Ferns and Pine Trunks, Sleeping Bear Dunes National Lakeshore, Michigan

Yet another red pine trunks location, but this one had scattered ferns.  This image, from the third day, was made with my ultrawide 14-24 mm lens.  I got right up on top of this handsome fern and the wind cooperated long enough for me to eventually produce a three-frame stack.  I completed the set just moments before hot spots, from the rising sun, encroached on the lower portions of the background trunks.

*                 *                    *

I think this small sampling of images highlights some of the variety that the Sleeping Bear Dunes area contains.  I’ll present more images from the trip in the next post.


  1. Such straight lines in that Red Pine forest! I assume planted by humans? I do like the light and textures. That second one is stunning , such a smooth feel to the image. They are all lovely with pleasing points of view and different hues. I enjoyed looking at this group, thank-you, and it was good to hear what a pleasurable experience you had.

    • Thanks, Jane.

      I have to believe that the pine forest was planted and managed at one time given the symmetry of the trunks; there was timber harvesting in this area, once upon a time.

  2. It was great to see all of these as a group. It gives a good overview of the diversity of subject matter of the area. I don’t think I saw the dunes grass black and white before. There are some beautiful contrasting textures in that image.

  3. Great!!

  4. Excellent report with a STUNNING gallery. Well done, Kerry. 🙂

    • Thanks very much, Frank!

  5. […] I mentioned in my last post, among the subjects present at Sleeping Bear Dunes National Lakeshore are a number of farms and […]

  6. Your pictures have made me want to visit this place. In 2016 I visited Illinois Dunes State Park and found it charming.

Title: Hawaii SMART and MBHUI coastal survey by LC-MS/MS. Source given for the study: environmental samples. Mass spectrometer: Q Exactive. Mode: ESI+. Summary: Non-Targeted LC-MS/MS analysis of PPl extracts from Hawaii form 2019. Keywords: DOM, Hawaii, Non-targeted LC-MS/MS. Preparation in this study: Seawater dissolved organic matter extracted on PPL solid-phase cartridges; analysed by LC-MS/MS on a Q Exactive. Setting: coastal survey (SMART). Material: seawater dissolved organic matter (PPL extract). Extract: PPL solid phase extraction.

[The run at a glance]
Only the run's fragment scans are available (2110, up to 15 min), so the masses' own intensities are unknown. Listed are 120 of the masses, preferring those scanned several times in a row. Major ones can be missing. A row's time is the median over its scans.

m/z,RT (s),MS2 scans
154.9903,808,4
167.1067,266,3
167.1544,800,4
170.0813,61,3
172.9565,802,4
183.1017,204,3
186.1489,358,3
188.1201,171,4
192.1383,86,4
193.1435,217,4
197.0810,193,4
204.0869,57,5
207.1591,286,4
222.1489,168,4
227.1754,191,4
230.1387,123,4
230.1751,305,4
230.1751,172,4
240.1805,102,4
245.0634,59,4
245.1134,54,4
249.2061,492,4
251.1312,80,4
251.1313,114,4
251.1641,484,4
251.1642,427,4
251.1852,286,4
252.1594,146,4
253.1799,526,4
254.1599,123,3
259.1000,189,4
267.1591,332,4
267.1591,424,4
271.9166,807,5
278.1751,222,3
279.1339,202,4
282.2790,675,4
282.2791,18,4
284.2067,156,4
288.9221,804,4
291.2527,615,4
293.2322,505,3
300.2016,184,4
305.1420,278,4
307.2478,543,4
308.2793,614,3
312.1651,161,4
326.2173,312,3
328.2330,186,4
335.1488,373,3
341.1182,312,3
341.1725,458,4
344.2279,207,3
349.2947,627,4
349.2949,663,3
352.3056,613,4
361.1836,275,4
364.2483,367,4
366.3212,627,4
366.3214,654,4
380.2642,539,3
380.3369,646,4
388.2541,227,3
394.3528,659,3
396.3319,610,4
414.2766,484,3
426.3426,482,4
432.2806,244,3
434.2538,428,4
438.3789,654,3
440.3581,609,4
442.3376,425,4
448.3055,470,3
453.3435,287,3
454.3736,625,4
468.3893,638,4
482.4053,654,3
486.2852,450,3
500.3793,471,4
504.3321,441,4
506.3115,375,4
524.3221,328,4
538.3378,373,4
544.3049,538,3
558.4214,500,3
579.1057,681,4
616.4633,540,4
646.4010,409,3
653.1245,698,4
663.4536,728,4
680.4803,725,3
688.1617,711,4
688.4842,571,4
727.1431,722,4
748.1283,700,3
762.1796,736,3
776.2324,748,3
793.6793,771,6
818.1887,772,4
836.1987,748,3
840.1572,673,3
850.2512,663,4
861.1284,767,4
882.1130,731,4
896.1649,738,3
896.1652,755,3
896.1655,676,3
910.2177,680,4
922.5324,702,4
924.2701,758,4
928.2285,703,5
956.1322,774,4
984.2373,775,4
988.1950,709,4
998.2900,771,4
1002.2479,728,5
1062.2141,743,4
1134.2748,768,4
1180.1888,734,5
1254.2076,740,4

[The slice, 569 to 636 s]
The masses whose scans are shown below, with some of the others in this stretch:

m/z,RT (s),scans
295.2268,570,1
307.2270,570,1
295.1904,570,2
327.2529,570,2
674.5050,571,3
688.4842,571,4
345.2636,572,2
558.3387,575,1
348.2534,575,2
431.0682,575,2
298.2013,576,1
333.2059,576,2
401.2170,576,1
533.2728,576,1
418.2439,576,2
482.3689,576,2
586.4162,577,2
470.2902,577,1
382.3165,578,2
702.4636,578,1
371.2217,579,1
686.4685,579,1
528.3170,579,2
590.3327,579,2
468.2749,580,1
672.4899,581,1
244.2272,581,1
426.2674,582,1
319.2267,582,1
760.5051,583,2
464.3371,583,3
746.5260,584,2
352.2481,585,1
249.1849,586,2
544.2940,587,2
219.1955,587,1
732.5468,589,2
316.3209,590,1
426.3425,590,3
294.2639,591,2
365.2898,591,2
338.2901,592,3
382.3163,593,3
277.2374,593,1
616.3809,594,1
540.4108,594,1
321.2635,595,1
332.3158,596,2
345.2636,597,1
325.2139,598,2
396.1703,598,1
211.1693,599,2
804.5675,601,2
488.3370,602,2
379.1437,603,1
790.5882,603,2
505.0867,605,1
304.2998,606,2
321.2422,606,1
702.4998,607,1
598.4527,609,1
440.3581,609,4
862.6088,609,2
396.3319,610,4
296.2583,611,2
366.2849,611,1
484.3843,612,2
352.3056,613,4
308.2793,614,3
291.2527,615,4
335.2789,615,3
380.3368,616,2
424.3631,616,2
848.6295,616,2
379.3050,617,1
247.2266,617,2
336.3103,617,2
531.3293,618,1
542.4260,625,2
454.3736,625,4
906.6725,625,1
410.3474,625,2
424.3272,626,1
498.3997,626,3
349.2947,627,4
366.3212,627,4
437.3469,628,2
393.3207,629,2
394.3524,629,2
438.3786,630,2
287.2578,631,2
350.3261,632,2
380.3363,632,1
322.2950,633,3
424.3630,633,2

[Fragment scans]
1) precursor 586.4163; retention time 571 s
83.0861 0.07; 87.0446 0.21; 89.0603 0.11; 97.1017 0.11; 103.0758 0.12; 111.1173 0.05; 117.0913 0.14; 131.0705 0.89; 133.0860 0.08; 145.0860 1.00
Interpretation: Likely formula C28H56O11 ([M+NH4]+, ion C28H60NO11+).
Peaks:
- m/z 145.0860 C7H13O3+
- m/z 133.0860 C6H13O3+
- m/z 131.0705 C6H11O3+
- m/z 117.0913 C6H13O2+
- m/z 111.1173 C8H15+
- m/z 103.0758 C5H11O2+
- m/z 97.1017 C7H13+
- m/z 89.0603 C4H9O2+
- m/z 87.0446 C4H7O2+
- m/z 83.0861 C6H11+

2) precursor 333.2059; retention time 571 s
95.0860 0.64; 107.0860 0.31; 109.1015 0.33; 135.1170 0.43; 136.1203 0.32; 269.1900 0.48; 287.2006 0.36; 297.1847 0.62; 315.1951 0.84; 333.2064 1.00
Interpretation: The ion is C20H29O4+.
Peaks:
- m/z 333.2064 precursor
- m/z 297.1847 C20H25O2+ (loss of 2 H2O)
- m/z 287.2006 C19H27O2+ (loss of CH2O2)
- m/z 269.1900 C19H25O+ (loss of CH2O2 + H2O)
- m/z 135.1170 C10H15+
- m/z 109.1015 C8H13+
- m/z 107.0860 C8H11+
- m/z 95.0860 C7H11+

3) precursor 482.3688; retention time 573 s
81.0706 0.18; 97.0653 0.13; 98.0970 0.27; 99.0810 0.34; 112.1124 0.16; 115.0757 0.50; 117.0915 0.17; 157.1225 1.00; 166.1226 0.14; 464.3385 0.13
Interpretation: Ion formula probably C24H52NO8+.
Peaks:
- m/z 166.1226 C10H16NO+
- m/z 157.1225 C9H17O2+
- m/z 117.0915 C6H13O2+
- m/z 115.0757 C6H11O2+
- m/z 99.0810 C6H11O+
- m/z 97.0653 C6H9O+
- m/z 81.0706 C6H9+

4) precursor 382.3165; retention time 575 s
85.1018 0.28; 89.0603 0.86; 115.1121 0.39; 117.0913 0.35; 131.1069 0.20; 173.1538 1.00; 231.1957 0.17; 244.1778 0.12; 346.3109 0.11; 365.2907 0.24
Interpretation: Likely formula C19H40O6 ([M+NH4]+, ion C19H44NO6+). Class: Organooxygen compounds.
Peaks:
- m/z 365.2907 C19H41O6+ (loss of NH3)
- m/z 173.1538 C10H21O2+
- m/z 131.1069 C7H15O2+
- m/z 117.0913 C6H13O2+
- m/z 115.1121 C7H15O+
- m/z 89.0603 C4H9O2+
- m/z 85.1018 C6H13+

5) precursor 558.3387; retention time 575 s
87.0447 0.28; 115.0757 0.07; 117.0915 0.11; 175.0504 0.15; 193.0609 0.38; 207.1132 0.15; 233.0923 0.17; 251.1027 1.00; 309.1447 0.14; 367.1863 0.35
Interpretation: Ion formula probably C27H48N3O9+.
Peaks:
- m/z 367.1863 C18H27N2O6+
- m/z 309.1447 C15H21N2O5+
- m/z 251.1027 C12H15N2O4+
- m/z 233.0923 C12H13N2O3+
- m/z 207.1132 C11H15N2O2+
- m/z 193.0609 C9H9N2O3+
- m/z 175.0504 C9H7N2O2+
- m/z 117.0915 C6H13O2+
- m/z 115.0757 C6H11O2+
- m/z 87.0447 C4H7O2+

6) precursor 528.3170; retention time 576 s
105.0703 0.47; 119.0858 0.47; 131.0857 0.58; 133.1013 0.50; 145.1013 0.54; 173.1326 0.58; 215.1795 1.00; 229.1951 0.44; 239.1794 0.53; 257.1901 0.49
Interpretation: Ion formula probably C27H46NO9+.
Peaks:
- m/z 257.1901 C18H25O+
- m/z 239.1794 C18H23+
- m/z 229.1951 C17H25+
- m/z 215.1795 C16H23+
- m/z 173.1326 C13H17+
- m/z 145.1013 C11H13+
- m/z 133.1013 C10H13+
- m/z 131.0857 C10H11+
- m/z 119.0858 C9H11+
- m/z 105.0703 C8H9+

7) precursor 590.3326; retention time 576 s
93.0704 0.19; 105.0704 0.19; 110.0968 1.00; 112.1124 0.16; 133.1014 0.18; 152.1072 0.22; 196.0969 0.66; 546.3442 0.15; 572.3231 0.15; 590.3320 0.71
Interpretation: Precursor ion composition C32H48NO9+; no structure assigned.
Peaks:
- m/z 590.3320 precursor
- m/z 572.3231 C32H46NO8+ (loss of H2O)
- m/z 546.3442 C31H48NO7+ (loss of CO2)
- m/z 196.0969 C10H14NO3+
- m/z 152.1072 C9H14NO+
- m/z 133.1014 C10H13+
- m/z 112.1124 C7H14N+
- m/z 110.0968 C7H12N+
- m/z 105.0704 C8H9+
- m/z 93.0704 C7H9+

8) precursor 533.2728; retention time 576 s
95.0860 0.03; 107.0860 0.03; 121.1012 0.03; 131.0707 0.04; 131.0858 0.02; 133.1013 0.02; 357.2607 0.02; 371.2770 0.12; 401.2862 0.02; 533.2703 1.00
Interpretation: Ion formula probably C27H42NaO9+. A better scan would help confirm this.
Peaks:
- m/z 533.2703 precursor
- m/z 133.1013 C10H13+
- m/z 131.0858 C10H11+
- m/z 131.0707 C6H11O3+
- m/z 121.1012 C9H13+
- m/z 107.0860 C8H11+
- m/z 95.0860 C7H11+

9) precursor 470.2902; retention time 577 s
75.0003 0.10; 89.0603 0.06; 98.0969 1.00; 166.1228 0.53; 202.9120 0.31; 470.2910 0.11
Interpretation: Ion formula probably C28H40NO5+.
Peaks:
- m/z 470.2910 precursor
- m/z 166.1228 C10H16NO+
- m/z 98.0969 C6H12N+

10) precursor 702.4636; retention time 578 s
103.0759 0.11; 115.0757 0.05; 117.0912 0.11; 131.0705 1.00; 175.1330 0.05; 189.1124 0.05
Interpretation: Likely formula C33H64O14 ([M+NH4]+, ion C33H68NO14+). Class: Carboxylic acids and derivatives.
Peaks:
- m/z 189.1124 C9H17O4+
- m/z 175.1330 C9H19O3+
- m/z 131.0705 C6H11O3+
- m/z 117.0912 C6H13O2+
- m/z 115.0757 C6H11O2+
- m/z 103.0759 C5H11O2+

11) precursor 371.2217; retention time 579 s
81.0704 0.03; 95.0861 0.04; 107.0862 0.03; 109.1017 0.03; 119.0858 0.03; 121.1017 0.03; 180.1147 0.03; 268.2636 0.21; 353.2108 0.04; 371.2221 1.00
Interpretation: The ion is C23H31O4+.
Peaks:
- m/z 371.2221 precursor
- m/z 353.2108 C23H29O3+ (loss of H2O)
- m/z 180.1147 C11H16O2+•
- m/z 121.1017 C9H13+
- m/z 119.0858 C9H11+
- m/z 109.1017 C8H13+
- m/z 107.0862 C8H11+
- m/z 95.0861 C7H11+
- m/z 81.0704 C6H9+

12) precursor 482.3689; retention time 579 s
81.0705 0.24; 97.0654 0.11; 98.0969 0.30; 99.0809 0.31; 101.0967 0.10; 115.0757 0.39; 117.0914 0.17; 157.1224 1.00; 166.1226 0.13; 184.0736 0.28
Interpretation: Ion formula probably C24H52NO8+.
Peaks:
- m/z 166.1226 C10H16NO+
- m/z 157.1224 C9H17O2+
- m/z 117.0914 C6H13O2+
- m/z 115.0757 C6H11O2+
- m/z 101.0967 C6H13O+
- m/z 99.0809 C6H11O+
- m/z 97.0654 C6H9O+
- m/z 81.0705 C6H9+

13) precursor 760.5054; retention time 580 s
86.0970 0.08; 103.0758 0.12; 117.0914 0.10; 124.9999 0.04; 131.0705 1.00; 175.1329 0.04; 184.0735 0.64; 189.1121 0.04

• Thanks, Steve.

      I assume you’re referring to either Illinois Beach State Park, on the northwest shore of Lake Michigan just south of the Wisconsin state line in Zion, IL or Indiana Dunes State Park, on the northeast edge of Lake Michigan near Chesterton, IN. Of the two, Sleeping Bear is more like the latter than the former, but it about twice the size of Indiana Dunes (combining the state park and the national lakeshore property) and is about nine times the size of Illinois Beach. Sleeping Bear is also far more remote than either Illinois Beach or Indiana Dunes. Regardless, Sleeping Bear is well worth a visit.

      • Yes, I meant to say Illinois Beach State Park in Zion. We spent five nights in the hotel on the beach there. Coincidentally, we also later spent one night close to the Indiana Dunes. I got good pictures in both places, so now I’m eager to visit Sleeping Bear. Thanks for your recommendation.

        • You’ve spent more time at Illinois Beach than I have!

          If you are able to get to Sleeping Bear and would like some suggestions about specific spots to check out, let me know and I’ll try to put you in touch with someone who really knows all the nuances of the place.

        • Thanks. I’ll get in touch if it looks like the Sleeping Bear is about to wake up.

  7. […] the distant appearance of one of the main dunes areas, but I digress.)  As I noted in the first post in this series, there’s much more to the region than dunes and beaches, but those are major […]

  8. […] I noted in my initial Sleeping Bear Dunes post, one of the best facets of photographing at the park is the variety of subject matter.  Forested […]

Please feel free to comment

Fill in your details below or click an icon to log in: Logo

You are commenting using your account. Log Out /  Change )

Google photo

You are commenting using your Google account. Log Out /  Change )

Twitter picture

You are commenting using your Twitter account. Log Out /  Change )

Facebook photo

You are commenting using your Facebook account. Log Out /  Change )

Connecting to %s

This site uses Akismet to reduce spam. Learn how your comment data is processed.


%d bloggers like this: